Time reset is the converse of level reset. Where a level reset derives the amount of time required to achieve a fixed integrated level, a time reset derives the level achieved by the integrated waveform over a fixed time. Turning to Figure 3c, a time reset of 0.5 seconds was enabled, yielding a peak integrated value of 43.3 ml. As with level resets, zero crossings of the ABF waveform are ignored during time reset operations.
Finally, external resets allow you to synchronize reset activity to an external event occurring on the input or any other channel. Consider the piston of an air compressor and the need to measure total work applied during each stroke of the piston. We could mount a pressure transducer at the top of the cylinder and a magnetic pickup on the piston's crankshaft and acquire the signals of both with a data acquisition system. Using another Advanced CODAS software utility referred to as the Peak Detector, we could peak capture the pickup's waveform placing a marker at the peak amplitude of each pickup cycle. The interval between adjacent markers represents one cycle of the piston regardless of crankshaft rotational speed. This "marked" waveform then becomes the synchronized reset condition for the integrated pressure waveform, resetting the integral each time it occurs. The result is a cycle-by-cycle true measure of total work applied by the piston.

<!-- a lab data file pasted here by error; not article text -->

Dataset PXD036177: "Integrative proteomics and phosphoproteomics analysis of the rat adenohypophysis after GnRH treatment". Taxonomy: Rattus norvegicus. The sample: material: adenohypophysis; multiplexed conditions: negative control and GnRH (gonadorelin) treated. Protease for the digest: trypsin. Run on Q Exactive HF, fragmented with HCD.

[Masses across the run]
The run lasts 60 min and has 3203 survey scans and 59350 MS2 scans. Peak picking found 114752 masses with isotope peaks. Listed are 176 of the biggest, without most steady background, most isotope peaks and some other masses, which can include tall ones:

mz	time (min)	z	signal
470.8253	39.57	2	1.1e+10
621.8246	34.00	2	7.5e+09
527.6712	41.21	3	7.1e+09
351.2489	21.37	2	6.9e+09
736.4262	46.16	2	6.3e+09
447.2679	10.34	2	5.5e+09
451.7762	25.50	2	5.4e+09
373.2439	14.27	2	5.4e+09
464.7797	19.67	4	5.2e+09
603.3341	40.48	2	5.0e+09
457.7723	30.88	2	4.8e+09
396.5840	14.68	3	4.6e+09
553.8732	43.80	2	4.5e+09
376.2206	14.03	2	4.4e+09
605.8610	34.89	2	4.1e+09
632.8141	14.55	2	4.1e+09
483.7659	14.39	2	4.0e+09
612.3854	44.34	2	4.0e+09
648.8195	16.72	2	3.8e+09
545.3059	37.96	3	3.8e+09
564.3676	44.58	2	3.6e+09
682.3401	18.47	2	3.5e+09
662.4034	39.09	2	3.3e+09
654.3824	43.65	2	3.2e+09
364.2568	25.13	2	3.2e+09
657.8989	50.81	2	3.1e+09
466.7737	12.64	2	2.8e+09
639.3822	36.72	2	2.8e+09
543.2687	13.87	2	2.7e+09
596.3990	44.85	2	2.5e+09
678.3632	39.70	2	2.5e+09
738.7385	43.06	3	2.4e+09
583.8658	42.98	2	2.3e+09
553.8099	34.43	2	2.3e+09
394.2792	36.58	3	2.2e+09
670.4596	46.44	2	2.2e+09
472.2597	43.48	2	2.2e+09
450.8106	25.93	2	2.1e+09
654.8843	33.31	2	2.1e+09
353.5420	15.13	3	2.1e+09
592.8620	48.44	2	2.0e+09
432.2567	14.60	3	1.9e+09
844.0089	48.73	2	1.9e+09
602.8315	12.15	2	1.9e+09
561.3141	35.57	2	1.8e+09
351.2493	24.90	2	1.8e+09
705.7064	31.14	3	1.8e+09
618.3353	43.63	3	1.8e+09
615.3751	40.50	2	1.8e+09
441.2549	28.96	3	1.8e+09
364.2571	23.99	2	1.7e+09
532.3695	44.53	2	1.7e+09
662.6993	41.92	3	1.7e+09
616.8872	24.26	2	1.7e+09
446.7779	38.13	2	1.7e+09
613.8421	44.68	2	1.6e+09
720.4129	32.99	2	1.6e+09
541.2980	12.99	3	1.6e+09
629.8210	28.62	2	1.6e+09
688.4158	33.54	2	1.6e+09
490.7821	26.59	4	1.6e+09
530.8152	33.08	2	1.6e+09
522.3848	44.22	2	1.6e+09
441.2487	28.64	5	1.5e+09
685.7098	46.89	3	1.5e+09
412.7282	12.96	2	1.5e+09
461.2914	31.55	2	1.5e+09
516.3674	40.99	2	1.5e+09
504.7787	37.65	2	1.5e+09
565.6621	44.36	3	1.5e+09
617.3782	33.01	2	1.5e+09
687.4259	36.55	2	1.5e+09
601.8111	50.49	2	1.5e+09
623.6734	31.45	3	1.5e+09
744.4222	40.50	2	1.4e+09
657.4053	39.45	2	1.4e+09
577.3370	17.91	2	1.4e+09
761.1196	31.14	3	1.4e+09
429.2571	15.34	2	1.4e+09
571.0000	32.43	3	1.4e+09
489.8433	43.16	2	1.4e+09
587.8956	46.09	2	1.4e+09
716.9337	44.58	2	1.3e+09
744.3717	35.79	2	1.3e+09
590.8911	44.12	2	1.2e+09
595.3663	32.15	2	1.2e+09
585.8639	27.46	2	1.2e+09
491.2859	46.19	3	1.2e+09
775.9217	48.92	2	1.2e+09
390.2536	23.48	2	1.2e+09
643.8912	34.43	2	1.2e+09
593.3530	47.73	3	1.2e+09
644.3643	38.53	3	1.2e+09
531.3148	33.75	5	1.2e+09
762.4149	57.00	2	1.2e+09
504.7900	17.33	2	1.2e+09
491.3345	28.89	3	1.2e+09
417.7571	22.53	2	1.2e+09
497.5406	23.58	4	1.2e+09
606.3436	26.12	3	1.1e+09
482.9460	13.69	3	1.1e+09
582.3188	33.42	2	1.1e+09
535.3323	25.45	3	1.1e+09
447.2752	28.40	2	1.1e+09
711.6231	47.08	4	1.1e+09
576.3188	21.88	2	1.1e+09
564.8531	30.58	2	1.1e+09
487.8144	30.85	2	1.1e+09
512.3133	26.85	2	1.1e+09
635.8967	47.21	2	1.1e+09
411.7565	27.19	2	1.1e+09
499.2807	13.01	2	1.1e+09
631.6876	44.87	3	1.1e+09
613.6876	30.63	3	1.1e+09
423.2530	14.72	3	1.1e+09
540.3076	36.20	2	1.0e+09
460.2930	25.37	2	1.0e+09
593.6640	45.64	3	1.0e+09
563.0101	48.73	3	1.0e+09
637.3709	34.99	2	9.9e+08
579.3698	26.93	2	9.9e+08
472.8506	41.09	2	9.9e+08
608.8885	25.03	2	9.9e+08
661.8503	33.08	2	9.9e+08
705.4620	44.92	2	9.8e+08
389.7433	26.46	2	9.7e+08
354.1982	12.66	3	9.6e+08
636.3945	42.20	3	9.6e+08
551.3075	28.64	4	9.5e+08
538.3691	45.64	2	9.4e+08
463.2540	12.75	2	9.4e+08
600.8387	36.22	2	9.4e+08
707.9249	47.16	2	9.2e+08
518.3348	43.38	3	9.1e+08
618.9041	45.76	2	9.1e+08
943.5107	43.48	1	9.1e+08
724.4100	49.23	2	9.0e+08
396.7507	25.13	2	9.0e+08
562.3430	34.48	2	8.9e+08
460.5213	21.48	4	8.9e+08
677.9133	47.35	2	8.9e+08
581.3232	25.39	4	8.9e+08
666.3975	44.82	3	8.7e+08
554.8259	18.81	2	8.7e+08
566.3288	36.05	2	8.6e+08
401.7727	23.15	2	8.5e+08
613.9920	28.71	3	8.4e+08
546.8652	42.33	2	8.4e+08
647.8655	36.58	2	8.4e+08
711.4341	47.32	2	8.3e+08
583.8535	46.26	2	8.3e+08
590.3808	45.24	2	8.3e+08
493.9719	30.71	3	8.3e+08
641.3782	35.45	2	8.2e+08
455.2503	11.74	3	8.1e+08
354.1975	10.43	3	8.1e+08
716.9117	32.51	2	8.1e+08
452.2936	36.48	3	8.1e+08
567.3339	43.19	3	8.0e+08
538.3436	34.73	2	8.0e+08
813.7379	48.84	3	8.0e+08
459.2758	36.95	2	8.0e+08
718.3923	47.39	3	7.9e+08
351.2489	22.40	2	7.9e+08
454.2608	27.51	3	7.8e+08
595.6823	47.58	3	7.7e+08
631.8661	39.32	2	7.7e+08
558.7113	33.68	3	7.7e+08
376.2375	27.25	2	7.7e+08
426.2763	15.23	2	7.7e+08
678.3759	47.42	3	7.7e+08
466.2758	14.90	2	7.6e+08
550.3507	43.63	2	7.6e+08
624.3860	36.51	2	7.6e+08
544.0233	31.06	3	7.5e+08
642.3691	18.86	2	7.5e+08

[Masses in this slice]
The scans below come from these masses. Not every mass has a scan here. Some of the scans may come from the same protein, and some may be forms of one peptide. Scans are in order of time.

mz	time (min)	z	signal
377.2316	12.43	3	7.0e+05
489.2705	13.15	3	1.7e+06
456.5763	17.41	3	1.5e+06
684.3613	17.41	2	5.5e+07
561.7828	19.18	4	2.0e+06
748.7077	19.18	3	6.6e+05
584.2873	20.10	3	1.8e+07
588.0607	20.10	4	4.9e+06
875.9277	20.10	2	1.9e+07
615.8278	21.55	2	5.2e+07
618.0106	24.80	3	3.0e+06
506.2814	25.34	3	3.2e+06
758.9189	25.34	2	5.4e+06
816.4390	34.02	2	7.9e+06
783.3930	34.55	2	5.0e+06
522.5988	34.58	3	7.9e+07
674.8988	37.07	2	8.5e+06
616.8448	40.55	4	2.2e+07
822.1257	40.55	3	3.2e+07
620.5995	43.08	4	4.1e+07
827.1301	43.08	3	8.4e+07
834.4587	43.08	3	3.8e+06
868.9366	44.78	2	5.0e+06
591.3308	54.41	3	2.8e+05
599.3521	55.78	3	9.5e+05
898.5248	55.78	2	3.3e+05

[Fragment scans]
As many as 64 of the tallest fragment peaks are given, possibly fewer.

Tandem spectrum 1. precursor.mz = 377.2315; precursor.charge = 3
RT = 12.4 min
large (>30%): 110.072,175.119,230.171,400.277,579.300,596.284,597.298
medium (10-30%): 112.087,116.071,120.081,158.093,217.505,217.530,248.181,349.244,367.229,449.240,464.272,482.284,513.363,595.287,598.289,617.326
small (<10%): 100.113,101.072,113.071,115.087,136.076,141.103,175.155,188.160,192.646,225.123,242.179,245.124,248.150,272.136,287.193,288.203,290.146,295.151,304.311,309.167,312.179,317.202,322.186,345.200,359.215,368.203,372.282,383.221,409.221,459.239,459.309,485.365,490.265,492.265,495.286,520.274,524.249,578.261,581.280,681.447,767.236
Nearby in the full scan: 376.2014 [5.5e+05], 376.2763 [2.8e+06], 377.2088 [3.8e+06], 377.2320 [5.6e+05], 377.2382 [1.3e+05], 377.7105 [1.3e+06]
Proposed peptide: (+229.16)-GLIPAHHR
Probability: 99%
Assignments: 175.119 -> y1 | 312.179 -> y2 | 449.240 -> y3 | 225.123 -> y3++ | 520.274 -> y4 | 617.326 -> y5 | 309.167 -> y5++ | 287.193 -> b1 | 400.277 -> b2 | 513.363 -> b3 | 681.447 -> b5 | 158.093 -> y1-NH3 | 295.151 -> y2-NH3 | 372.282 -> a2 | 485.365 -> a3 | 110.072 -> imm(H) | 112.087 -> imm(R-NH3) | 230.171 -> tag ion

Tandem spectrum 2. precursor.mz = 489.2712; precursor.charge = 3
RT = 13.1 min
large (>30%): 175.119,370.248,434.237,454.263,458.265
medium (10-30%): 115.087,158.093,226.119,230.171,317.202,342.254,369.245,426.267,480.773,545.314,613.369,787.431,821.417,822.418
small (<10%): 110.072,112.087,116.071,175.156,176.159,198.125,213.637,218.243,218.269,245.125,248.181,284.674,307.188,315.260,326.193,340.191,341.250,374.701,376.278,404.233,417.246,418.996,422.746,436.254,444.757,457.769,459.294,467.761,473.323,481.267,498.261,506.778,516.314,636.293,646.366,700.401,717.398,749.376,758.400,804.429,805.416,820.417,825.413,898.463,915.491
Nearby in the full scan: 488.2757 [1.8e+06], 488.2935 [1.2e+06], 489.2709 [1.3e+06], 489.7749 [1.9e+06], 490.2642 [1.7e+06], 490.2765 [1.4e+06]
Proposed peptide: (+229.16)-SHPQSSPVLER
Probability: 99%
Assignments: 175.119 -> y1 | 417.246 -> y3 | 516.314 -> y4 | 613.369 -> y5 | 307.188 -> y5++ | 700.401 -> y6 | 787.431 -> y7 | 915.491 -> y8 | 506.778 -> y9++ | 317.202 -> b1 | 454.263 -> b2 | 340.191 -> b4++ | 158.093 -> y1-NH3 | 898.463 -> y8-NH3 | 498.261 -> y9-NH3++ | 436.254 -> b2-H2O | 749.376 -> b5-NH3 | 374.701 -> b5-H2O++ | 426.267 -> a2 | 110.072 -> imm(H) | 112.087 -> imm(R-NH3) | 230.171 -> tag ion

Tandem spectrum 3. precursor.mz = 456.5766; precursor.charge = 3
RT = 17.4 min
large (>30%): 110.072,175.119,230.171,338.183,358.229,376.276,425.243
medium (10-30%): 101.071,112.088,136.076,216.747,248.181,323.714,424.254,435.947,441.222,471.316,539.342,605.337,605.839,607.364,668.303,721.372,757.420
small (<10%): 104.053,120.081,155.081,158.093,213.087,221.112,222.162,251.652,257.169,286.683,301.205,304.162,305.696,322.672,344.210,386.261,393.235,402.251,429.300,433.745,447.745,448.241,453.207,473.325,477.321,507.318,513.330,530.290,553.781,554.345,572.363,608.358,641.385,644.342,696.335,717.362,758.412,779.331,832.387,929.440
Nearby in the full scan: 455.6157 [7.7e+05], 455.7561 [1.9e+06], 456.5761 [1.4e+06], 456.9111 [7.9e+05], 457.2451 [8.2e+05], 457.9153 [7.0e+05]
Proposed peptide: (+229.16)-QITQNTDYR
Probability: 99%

Returning to our ABF waveform, remember that it is synchronous with the electrocardiogram (ECG) signal (see Figure 1) with the peak of this waveform representing the electrical stimulus commanding the heart to beat. Peak capturing the ECG waveform and using the resulting markers to reset integration of ABF yields the most accurate measure of beat-by-beat blood volume (see Figure 4b).
Figure 3 — Reset flexibility is the key to effective waveform integration. The signal ABF (a) produces the waveform shown by (b) which resets when integrated values achieve a level of l 0 ml. Integration resets as a function of time (0.5 seconds) in the waveform shown by (c).